December 14, 2017
On December 14, 2017, Karen Houseknecht, Ph.D., professor of pharmacology in the University of New England College of Osteopathic Medicine and interim dean of the University of New England College of Pharmacy, presented the keynote address at the International Conference on Toxicology and Pharmacology. Held in Rome, Italy, the conference brought together leading principle investigators, pharmacologists, toxicologists, clinicians, CRO’s, biotech and pharmaceutical industry professionals to discuss the evolution of the health care, medicinal and clinical trials.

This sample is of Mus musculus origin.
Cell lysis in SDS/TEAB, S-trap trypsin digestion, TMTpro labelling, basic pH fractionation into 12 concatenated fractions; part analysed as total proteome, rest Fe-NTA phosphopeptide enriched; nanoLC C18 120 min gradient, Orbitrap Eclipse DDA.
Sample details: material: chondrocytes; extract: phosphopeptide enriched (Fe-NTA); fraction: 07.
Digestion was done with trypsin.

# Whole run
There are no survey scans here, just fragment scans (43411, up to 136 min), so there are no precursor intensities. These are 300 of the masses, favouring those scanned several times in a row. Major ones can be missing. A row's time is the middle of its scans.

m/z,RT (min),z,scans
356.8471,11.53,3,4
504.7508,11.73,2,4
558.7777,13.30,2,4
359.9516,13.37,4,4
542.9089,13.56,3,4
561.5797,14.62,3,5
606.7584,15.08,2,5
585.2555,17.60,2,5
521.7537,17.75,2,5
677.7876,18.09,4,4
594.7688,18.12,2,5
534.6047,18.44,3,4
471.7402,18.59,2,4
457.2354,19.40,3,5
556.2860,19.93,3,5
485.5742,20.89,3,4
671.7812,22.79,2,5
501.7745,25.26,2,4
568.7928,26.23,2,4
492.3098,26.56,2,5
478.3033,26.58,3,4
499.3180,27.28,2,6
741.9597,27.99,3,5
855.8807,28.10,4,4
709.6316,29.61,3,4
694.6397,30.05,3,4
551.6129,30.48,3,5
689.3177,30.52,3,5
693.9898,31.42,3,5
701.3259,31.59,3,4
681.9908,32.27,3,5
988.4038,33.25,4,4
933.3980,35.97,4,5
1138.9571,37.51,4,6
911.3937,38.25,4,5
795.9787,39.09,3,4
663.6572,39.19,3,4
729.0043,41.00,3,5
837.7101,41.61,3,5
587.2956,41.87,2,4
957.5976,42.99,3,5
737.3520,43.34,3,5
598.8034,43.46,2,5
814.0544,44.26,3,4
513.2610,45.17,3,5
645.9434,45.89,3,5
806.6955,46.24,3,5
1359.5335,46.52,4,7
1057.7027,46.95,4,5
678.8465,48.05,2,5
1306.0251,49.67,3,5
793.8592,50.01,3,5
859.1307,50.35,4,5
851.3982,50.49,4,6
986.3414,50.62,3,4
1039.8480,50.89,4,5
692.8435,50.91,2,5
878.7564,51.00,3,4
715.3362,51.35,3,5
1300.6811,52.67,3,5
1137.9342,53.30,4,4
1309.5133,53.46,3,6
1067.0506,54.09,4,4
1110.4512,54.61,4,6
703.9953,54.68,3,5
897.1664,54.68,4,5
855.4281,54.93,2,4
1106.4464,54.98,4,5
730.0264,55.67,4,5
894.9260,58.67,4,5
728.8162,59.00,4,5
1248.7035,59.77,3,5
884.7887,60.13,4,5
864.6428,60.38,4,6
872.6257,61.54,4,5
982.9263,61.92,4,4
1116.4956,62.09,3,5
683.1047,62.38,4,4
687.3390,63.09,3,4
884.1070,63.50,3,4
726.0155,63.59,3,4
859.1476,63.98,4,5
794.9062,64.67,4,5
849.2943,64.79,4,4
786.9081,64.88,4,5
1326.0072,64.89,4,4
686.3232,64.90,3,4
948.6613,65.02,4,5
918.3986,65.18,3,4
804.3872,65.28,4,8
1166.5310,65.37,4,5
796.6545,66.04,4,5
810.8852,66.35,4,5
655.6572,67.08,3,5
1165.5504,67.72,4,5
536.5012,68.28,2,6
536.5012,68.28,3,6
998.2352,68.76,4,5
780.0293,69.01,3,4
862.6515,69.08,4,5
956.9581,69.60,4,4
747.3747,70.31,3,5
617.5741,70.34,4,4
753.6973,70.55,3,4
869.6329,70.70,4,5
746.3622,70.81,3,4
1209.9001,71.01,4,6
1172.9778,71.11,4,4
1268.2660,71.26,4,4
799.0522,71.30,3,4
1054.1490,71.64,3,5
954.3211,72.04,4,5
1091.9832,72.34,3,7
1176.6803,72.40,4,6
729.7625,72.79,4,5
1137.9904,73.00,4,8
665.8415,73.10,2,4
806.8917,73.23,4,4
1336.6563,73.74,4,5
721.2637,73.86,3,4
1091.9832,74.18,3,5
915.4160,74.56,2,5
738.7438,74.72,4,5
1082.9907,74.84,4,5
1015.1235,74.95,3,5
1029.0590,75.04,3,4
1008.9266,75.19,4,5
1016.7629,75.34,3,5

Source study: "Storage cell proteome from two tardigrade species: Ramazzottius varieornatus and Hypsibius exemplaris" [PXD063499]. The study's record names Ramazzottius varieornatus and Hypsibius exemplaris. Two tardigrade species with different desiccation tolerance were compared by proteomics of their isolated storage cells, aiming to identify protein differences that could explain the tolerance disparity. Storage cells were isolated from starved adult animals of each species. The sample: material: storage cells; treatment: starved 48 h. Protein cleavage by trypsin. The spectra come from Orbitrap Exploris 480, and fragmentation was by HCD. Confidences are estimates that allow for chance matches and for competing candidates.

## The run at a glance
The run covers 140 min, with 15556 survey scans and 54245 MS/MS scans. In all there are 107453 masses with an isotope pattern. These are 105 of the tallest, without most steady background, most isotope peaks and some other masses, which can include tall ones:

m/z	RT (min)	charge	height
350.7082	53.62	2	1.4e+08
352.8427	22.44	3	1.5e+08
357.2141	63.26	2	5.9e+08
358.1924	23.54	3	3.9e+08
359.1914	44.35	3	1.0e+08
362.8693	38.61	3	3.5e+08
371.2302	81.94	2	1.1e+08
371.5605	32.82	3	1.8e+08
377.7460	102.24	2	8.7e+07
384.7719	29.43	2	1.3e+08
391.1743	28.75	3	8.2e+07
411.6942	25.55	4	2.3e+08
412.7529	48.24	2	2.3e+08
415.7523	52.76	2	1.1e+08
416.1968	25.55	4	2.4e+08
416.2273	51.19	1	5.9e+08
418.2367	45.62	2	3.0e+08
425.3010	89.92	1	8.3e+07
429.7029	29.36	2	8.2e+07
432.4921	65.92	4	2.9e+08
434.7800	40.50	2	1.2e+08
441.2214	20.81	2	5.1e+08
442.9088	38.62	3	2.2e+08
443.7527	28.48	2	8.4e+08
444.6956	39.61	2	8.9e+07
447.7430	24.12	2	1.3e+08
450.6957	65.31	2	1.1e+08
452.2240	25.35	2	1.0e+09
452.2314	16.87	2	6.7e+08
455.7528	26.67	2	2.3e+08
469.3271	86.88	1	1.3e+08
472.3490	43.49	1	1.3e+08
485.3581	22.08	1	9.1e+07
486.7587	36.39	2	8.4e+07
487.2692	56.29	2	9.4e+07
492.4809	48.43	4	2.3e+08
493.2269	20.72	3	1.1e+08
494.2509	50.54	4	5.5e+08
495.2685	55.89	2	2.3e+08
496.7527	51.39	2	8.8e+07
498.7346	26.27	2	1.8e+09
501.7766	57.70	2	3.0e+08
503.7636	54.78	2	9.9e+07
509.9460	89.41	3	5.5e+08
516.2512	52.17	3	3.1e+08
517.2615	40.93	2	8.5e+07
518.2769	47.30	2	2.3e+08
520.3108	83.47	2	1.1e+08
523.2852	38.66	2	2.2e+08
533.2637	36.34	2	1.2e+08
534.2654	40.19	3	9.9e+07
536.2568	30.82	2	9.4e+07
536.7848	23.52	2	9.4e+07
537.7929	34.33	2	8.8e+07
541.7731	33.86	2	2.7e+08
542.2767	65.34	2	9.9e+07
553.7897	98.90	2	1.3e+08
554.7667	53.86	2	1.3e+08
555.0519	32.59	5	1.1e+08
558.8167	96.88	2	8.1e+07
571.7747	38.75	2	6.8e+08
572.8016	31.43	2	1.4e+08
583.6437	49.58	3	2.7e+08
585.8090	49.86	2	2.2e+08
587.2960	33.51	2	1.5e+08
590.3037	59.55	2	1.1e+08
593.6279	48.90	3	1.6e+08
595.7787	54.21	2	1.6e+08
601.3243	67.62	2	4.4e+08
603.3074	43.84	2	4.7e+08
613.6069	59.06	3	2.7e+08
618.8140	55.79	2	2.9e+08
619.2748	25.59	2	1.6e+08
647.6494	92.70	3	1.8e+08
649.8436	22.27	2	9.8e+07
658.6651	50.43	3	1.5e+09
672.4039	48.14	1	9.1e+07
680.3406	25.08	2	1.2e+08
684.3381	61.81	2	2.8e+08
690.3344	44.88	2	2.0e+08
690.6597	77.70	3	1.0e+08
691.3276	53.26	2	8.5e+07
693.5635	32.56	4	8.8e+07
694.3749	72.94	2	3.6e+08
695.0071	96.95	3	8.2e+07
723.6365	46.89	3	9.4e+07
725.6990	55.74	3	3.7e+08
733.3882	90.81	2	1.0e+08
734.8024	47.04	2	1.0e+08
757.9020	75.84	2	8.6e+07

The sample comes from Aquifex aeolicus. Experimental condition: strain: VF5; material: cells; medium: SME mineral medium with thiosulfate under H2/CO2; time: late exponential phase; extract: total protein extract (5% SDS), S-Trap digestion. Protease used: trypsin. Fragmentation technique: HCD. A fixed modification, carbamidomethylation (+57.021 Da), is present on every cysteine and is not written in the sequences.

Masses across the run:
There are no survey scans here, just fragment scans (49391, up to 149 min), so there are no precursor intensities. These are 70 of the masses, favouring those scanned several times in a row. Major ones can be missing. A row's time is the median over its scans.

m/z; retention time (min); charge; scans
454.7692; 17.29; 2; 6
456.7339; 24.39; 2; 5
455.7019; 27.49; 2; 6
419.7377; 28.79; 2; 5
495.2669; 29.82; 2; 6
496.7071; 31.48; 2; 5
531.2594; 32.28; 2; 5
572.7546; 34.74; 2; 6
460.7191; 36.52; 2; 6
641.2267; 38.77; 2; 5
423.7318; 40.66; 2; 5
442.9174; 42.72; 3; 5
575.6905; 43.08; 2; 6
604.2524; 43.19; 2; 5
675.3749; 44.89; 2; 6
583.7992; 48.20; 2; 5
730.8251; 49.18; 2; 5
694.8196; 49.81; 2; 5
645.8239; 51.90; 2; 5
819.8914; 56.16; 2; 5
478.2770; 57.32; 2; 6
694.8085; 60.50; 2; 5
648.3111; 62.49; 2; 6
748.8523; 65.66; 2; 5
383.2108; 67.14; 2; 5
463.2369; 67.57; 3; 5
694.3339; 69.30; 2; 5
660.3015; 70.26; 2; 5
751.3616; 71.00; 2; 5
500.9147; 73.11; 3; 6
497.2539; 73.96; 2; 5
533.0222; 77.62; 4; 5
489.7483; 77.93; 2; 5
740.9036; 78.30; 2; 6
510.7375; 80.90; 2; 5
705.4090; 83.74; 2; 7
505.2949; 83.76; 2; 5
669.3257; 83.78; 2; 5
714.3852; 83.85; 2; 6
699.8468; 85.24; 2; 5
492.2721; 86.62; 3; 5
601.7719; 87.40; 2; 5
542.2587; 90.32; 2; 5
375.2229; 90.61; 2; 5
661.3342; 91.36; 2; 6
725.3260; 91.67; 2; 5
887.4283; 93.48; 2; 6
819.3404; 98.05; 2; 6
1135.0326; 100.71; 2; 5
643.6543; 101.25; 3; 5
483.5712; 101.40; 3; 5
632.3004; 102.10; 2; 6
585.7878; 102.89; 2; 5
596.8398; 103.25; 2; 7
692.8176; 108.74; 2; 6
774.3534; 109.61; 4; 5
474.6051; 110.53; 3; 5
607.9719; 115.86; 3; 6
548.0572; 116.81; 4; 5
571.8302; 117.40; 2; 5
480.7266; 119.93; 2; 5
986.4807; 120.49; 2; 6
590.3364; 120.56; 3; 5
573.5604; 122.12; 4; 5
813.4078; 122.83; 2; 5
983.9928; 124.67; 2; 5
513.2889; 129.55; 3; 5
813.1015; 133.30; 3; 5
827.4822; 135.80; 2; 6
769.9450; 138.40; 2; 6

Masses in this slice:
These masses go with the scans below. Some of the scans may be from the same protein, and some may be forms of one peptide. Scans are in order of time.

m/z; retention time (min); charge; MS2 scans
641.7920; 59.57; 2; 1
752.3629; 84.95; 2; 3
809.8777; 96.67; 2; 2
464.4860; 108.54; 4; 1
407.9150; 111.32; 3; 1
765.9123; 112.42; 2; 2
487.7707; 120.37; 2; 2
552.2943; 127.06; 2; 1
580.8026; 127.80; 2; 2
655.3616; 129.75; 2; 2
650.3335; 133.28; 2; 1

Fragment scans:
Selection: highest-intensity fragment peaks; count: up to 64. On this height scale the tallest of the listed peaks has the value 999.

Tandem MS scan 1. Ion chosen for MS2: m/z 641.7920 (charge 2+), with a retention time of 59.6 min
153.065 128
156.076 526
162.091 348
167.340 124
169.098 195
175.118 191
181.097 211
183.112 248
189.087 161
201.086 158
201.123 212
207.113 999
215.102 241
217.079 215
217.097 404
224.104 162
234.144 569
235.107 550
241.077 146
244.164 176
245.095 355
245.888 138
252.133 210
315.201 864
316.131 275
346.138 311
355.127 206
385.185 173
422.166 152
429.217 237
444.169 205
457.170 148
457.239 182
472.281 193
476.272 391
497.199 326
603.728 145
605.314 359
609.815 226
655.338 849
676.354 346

Titled “Mechanisms underlying adverse endocrine and metabolic side effects of atypical antipsychotic medications: Central vs. direct effects,” Houseknecht’s talk focused on her groundbreaking research of antipsychotic medications.
Atypical antipsychotic (AA) drugs, including risperidone (RIS), are used to treat schizophrenia and bipolar disorder, and some are approved to treat irritability associated with autism in children. Although AA drugs were initially developed to minimize neurological side effects caused by typical antipsychotic drugs, AA drugs have been found to have significant side effects. Houseknecht and her team are the first to have published a study focusing on risperidone’s impact on bone cells and skeletal changes.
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